Which of you convicts me of sin? If I tell the truth, why do you not believe me? He who is of God hears the words of God; the reason why you do not hear them is that you are not of God. (John 8:46–47)
Whether a person is willing to hear and believe the word of God is owing to something deeper. Is the person of God or not of God? That is, is the person chosen of God? Born of God? Called of God? As many as are “of God” will be willing to hear. As many as are ordained to eternal life believe. “Those whom he predestined he also called.”
The works that I do in my Father’s name, they bear witness to me; but you do not believe, because you do not belong to my sheep. My sheep hear my voice, and I know them, and they follow me. (John 10:25–27)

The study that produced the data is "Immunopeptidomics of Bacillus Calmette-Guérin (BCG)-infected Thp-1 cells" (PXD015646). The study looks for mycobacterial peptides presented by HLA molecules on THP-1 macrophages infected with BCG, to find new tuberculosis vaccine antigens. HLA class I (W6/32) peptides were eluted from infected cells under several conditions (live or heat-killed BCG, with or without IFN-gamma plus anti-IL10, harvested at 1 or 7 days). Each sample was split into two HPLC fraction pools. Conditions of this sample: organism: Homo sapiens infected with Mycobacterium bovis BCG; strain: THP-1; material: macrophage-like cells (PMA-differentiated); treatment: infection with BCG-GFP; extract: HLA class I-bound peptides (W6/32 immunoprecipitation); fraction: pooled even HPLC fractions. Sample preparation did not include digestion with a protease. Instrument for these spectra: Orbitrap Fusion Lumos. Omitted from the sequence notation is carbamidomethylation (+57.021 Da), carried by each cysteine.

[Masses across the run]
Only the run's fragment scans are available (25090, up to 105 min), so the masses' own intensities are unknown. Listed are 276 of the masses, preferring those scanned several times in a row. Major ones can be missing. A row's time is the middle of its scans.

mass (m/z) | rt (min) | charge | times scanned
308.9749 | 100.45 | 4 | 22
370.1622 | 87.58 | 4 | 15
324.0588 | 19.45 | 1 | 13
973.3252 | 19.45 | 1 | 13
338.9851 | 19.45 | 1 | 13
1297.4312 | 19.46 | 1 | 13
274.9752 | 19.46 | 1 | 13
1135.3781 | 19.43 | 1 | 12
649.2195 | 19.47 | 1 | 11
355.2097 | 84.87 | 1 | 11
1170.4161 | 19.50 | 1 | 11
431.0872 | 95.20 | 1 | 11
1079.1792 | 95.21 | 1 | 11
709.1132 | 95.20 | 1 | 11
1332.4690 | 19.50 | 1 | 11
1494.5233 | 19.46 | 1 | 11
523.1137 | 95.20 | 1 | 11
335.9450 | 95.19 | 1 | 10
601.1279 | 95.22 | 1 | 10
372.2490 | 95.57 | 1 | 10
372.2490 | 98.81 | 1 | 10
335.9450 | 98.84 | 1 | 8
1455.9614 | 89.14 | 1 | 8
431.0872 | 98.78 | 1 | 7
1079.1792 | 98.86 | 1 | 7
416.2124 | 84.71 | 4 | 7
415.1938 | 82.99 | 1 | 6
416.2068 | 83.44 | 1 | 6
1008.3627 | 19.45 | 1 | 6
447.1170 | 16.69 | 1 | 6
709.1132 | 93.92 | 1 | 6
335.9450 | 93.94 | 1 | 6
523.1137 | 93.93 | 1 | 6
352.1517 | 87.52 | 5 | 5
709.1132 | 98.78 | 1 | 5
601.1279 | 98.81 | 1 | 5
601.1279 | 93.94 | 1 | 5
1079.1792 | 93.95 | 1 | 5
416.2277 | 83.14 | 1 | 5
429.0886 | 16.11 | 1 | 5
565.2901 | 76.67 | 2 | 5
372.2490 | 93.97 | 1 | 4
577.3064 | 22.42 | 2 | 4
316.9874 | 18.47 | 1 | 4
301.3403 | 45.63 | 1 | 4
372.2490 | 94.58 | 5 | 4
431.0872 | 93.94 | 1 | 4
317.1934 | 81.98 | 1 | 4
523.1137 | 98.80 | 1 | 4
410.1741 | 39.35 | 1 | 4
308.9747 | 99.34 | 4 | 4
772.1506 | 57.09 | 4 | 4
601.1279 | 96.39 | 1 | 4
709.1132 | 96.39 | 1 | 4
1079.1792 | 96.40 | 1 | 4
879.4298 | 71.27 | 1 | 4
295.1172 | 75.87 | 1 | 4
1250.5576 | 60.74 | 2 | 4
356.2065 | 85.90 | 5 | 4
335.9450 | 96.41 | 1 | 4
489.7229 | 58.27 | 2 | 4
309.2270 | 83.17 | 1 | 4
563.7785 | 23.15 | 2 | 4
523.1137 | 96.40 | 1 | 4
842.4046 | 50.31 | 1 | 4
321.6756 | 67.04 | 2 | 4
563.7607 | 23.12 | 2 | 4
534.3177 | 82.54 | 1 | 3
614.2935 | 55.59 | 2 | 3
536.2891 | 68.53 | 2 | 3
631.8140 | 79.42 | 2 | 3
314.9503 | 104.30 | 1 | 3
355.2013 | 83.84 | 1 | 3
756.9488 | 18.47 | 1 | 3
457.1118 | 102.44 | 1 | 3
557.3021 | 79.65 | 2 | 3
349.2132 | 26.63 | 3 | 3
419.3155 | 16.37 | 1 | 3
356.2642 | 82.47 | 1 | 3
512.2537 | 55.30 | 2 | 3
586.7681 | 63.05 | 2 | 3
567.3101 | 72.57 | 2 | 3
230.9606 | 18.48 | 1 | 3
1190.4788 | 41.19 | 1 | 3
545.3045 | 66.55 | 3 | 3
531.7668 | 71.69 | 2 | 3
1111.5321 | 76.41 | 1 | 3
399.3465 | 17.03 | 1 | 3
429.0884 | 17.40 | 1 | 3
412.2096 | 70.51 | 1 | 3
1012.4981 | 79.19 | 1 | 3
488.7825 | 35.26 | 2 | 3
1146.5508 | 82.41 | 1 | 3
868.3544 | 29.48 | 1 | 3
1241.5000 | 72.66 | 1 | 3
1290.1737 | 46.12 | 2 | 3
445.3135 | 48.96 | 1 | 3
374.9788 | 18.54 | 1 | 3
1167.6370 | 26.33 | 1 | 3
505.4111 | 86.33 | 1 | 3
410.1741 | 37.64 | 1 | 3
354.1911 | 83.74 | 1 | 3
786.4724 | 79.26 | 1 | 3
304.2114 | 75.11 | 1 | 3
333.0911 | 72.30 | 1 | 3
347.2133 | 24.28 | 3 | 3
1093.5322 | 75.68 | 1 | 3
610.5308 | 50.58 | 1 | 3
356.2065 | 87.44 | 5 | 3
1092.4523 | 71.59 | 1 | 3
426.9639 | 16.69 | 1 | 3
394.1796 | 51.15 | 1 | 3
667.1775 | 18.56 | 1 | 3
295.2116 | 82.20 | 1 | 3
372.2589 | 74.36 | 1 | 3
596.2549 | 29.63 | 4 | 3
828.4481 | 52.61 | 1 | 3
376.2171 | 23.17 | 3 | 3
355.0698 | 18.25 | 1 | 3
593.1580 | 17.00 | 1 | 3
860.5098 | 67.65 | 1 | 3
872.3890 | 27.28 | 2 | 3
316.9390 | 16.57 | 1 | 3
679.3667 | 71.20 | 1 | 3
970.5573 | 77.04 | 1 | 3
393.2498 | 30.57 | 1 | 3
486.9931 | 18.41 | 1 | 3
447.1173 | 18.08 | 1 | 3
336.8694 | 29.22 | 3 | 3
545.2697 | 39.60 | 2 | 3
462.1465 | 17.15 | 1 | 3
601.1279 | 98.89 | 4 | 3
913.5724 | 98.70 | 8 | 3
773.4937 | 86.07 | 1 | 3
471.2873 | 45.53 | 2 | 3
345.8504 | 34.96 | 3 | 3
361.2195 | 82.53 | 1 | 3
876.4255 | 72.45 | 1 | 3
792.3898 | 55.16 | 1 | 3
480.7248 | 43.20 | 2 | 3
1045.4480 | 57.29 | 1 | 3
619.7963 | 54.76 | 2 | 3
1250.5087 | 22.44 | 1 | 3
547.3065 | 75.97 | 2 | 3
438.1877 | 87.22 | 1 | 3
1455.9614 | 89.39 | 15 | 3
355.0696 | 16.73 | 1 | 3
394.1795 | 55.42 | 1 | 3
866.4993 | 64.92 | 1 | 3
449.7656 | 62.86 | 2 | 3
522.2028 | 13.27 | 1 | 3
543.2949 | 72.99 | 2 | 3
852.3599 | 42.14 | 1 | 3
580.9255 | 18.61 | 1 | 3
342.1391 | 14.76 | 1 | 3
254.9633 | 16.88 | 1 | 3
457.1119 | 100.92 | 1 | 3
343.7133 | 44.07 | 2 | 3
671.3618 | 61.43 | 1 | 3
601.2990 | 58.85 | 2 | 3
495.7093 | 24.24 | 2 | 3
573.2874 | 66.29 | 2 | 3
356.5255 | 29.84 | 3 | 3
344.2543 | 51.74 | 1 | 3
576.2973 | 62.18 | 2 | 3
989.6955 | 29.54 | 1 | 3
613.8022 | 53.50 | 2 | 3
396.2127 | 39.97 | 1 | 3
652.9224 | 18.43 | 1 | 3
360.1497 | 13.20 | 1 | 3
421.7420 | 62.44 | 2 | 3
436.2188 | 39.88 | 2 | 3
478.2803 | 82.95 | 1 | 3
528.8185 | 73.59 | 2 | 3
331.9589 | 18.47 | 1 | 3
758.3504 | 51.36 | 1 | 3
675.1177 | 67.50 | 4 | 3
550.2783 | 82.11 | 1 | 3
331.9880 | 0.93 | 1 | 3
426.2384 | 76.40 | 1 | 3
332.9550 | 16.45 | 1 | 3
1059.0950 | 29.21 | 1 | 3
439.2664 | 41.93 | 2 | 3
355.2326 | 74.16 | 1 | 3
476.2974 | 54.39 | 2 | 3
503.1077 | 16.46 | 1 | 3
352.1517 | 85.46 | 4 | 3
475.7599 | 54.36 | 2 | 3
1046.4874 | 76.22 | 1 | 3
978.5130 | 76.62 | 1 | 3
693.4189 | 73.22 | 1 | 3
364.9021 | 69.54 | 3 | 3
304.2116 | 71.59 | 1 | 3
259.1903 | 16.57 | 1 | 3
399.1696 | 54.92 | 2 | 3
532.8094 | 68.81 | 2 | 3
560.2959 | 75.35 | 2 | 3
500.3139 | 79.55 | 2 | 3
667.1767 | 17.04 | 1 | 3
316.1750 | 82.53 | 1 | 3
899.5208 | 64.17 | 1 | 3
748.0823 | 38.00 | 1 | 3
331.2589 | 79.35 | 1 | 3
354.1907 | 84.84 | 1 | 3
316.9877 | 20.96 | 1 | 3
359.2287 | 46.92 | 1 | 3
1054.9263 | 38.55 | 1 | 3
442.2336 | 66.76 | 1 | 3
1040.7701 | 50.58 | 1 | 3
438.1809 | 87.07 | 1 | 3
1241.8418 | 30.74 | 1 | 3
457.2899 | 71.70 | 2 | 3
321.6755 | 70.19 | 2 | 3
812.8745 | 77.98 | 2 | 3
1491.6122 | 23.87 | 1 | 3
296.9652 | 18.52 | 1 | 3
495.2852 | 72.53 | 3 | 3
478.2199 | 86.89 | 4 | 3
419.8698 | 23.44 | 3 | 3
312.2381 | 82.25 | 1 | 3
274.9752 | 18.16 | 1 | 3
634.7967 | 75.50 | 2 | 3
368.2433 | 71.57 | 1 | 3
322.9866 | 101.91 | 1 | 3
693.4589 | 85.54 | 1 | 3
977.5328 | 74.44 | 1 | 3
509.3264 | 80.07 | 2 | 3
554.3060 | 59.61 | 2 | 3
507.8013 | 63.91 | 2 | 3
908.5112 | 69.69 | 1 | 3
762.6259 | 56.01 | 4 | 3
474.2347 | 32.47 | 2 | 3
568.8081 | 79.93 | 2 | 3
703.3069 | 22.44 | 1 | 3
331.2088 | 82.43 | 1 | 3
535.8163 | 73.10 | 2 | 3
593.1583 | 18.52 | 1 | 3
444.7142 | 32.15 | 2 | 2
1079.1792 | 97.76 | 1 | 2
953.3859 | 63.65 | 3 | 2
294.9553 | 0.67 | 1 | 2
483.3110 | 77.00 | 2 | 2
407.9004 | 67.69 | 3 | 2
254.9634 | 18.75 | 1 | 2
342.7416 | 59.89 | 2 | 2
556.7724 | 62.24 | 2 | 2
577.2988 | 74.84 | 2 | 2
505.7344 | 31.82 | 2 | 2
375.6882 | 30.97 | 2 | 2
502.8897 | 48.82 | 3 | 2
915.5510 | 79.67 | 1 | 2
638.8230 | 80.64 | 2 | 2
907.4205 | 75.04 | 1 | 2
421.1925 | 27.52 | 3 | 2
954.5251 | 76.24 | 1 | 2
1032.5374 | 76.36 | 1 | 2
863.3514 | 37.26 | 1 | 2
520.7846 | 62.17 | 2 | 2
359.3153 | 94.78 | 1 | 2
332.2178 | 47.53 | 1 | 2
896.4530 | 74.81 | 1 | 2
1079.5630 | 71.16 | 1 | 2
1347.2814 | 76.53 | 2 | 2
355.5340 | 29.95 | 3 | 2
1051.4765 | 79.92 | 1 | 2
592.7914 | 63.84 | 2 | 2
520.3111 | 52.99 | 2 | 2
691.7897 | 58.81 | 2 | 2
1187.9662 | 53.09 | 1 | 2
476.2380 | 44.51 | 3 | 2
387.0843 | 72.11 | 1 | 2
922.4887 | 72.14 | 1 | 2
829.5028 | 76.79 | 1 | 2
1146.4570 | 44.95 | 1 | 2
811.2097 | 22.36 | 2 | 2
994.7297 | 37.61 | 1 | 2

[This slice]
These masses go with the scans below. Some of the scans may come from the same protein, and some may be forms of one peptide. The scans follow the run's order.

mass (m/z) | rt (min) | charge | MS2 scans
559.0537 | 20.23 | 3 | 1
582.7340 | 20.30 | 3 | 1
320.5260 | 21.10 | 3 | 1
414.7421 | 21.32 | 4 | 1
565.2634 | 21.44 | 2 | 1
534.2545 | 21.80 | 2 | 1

“You do not believe because you do not belong to my sheep.” Notice it does not say, “You do not belong to my sheep because you do not believe.” My belonging to Jesus’s sheep is not based on my faith. I must believe in order to give evidence that I belong to Jesus’s sheep. And if I persist in unbelief, then I most certainly do not belong to Jesus’s sheep. But my faith did not make me a sheep. God made me a sheep according to the election of grace, which he gave me in Christ Jesus ages ago. And when sheep hear the gospel, they believe. Those whom he predestined to be sheep, he also effectually called to faith!
Our Predestination Is Not Based on Our Worth
The conclusion I draw, then, is that there is a broad foundation in the New Testament for the truth of Romans 8:30, that the call of God is based on his prior predestination, and that this predestination is not based on anything in us: not on our worth as persons (since then everyone would qualify) nor on our faith (which is a gift of God). Our election is unconditional. Our predestination is unconditional. And our effectual calling is unconditional. Whom he foreknew he also predestined and whom he predestined he also called.